Tuesday, December 15, 2009


When I was a poor student in Paris, my friend Tove invited me to spend Christmas in Copenhagen. It was all a bit last-minute and rushed, I tossed some things in a SportSac and raced to the Gare du Nord for the train which, like all French trains left exactly on time. And it was packed.

Apparently, the entire world had decided to spend Christmas in Copenhagen. Not only were there no more couchettes available, but no more seats either. I would have to stand all the way from Paris to Copenhagen. Bof, I thought not easily daunted, there’s bound to be a tiny corner for me to sit in. Besides, how hard can it be to stand all the way to Copenhagen?

Pretty damned hard, it turned out. And pretty damned cold. Minus 13 degrees Celsius. The coldest I'd ever been in my life. And there was no tiny corner to sit in. We were packed like frozen sardines in the train corridors. All night I shivered and stood at the icy window looking out at the dark. At some point near dawn, the train went on a bridge or a tunnel or something interesting and everyone rushed to the windows to see it. I rushed from the window to someone’s freshly vacated seat in a nice warm compartment for a few minutes’ sleep and never saw what was so interesting.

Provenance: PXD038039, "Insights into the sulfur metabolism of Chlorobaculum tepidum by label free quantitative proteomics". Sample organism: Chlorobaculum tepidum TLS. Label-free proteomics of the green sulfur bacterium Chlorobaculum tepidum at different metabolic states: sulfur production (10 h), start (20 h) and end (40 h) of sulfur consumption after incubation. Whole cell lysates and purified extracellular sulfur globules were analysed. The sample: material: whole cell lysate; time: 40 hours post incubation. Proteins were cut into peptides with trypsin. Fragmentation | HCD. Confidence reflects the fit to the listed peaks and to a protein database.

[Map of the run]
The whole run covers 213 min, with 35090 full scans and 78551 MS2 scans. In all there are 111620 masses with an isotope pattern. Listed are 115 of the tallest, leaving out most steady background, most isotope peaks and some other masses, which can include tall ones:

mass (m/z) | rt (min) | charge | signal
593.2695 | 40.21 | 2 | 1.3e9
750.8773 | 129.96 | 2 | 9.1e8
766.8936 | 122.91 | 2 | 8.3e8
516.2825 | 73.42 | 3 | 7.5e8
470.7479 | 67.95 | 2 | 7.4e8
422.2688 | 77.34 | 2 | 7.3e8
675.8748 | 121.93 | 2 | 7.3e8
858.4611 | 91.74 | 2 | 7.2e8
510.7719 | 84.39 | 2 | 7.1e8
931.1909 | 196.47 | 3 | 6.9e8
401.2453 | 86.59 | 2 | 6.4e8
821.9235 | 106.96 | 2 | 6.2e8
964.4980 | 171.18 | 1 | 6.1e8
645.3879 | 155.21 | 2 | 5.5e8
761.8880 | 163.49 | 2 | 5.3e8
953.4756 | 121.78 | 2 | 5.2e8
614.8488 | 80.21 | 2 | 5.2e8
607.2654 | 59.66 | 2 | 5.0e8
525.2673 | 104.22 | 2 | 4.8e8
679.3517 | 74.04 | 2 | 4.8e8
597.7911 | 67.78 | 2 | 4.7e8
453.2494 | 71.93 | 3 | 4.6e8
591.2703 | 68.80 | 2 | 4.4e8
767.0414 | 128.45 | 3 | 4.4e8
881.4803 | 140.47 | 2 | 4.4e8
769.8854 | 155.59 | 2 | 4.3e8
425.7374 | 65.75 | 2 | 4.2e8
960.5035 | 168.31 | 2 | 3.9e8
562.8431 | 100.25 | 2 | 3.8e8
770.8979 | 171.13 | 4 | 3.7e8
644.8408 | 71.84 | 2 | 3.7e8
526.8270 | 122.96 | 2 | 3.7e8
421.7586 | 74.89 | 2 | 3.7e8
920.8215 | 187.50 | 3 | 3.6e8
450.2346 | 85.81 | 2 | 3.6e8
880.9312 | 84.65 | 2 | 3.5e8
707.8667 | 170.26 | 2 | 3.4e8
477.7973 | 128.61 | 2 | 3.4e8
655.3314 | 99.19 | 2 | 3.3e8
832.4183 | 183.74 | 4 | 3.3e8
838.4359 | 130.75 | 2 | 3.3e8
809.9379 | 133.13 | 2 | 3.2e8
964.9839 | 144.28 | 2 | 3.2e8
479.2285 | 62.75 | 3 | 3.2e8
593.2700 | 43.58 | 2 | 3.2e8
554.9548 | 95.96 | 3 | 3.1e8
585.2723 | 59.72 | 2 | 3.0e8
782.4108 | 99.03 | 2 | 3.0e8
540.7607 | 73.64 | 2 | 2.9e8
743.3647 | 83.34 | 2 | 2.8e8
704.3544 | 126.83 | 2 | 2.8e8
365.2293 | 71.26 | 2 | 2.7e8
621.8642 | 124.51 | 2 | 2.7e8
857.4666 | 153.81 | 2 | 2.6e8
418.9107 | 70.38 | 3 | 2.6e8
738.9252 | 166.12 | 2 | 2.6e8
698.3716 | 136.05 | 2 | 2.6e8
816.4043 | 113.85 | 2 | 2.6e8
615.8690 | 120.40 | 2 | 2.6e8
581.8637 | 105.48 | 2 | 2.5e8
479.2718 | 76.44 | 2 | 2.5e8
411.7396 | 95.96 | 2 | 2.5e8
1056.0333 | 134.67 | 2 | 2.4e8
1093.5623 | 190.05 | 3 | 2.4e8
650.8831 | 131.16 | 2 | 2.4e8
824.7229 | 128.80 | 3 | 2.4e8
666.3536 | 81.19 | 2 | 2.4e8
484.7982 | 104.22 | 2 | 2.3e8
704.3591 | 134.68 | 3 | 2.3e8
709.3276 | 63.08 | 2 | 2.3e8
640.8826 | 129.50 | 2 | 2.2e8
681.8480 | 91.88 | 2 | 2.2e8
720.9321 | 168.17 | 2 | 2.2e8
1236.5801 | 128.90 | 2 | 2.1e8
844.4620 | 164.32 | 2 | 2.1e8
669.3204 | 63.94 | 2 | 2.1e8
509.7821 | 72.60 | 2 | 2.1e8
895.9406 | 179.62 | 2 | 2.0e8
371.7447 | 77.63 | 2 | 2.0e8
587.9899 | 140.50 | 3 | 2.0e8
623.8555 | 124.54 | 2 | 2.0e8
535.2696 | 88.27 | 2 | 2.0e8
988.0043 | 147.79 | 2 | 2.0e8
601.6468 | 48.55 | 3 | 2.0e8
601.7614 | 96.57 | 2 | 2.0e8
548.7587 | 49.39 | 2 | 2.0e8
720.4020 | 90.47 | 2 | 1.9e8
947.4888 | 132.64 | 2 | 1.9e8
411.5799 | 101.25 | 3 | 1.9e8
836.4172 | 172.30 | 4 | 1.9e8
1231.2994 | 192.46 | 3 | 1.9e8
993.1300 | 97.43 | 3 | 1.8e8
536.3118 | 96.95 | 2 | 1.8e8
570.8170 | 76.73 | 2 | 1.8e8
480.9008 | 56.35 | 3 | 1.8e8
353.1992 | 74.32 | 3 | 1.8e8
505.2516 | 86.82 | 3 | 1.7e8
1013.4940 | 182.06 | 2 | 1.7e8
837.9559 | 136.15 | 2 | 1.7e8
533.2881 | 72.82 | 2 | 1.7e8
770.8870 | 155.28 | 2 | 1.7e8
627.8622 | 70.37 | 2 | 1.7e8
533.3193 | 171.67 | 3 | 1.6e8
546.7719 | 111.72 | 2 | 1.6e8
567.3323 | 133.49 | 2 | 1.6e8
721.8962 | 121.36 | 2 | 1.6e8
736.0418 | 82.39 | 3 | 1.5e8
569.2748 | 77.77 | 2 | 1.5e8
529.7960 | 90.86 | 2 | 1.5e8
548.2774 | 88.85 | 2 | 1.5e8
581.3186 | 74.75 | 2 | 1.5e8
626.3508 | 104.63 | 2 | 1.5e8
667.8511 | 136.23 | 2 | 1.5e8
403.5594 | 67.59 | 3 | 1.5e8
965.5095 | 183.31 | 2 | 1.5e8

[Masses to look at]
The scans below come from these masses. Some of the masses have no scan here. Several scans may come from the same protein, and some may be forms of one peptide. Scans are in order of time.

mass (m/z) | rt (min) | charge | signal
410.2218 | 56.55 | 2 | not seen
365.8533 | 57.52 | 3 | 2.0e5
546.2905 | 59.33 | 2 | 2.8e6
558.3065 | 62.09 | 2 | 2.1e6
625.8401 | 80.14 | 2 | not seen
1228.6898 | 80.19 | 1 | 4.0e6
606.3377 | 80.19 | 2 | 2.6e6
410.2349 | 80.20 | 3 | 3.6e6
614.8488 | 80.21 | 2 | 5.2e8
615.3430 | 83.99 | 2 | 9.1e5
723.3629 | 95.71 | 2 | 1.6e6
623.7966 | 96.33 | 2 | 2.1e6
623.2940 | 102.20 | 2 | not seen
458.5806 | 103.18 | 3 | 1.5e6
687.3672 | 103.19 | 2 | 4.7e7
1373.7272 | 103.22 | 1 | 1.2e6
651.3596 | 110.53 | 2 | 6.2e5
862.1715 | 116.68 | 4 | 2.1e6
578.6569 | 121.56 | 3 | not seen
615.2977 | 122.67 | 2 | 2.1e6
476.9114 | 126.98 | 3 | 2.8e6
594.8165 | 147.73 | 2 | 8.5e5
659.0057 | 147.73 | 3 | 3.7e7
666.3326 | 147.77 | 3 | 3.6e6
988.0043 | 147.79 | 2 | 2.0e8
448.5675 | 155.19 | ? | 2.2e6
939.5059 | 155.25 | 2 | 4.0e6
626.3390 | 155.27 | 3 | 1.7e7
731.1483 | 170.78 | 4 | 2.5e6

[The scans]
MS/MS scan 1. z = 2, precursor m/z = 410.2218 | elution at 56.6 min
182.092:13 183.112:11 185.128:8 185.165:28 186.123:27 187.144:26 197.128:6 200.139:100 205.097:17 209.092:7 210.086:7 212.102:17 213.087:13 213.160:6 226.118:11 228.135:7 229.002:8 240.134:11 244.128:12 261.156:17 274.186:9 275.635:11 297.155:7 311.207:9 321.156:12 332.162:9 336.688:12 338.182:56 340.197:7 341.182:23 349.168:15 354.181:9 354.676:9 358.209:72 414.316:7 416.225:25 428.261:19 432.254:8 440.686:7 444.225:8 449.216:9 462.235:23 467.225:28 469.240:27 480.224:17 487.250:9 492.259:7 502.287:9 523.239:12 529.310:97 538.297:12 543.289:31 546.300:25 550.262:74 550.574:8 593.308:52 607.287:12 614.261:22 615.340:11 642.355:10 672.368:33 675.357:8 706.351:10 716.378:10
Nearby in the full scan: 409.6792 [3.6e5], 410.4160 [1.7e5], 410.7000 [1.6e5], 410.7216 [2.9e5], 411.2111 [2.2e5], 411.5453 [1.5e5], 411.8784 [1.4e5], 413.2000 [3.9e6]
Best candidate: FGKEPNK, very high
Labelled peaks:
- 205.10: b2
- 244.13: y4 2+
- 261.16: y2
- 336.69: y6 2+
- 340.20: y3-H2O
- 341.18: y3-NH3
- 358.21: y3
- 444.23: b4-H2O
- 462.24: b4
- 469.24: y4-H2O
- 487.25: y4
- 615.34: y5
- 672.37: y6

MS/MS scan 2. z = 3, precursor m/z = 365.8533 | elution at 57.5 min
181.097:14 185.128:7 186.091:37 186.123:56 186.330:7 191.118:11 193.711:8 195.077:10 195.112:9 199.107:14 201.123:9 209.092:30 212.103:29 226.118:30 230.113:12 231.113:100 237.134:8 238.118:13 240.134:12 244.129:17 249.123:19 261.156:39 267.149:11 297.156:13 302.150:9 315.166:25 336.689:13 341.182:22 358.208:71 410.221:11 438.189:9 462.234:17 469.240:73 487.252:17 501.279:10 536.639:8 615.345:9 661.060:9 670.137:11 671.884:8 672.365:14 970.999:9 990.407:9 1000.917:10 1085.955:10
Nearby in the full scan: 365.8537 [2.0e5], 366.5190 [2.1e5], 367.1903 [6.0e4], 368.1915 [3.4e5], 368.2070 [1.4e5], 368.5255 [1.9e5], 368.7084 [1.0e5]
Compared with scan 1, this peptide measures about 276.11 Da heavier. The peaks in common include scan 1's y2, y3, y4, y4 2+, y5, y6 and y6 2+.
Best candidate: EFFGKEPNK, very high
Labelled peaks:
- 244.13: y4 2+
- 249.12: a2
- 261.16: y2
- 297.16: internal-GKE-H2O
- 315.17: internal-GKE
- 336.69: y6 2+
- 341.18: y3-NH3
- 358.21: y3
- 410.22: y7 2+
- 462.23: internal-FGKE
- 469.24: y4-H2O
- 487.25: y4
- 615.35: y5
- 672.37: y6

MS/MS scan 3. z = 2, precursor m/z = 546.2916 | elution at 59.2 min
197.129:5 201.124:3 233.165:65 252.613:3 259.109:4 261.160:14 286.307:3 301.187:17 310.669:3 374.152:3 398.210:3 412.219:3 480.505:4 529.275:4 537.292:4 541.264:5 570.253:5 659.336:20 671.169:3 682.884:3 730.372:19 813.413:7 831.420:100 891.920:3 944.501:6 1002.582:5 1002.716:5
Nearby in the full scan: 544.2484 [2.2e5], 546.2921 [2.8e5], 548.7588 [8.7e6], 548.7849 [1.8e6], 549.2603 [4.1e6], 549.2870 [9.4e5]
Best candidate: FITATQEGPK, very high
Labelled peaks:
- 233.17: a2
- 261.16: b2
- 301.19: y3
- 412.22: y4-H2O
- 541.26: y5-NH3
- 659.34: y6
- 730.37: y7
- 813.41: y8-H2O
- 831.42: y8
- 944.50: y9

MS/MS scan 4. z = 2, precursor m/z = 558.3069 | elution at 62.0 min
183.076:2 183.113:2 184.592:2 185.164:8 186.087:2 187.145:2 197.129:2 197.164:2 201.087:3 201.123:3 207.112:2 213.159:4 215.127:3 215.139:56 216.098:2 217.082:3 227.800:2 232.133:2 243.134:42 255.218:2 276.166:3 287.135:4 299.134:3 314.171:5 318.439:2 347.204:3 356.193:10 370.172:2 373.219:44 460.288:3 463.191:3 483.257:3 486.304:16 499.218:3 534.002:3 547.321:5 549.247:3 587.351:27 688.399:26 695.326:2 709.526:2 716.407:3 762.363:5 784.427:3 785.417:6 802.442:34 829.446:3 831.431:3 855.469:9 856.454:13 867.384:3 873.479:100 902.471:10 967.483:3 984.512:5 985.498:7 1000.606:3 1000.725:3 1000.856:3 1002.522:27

Tove met me at the station and we taxied through rooftop-high snow banks and green copper towers to her family home built into the hillside for warmth. Faint with fatigue, I was received in a glowing house smelling of apples and spices and wood and candles and shown to my room. I slid gratefully into a soft white down envelope and fell instantly asleep. Like sleeping on a cloud.

The next day, I awoke to exotic foods, fireplace flames and a fragrant Christmas tree decorated with white paper ornaments and warm, friendly people.

We did a lot during my visit, saw the Royal Danish Ballet, visited friends from Paris, ate a lot of æbleskiver, ebernødder and drank a lot of gløgg and akvavit.

It was the most exotic Christmas ever, but the thing I remember most, with the most appreciation and enjoyment, was sinking into that warm, white, feathery cloud of a bed at the end of the frozen train ride.


Glynis said...

How horrible yet lovely! My friend flies from Copenhagen tomorrow night and said it is freezing.

Nora Lumiere said...

Scandinavians really know how to handle all that snow and ice and cold with panache and lots of akvavit.
Not me, I prefer the tropics, but the trip was lovely and worth all the shivering.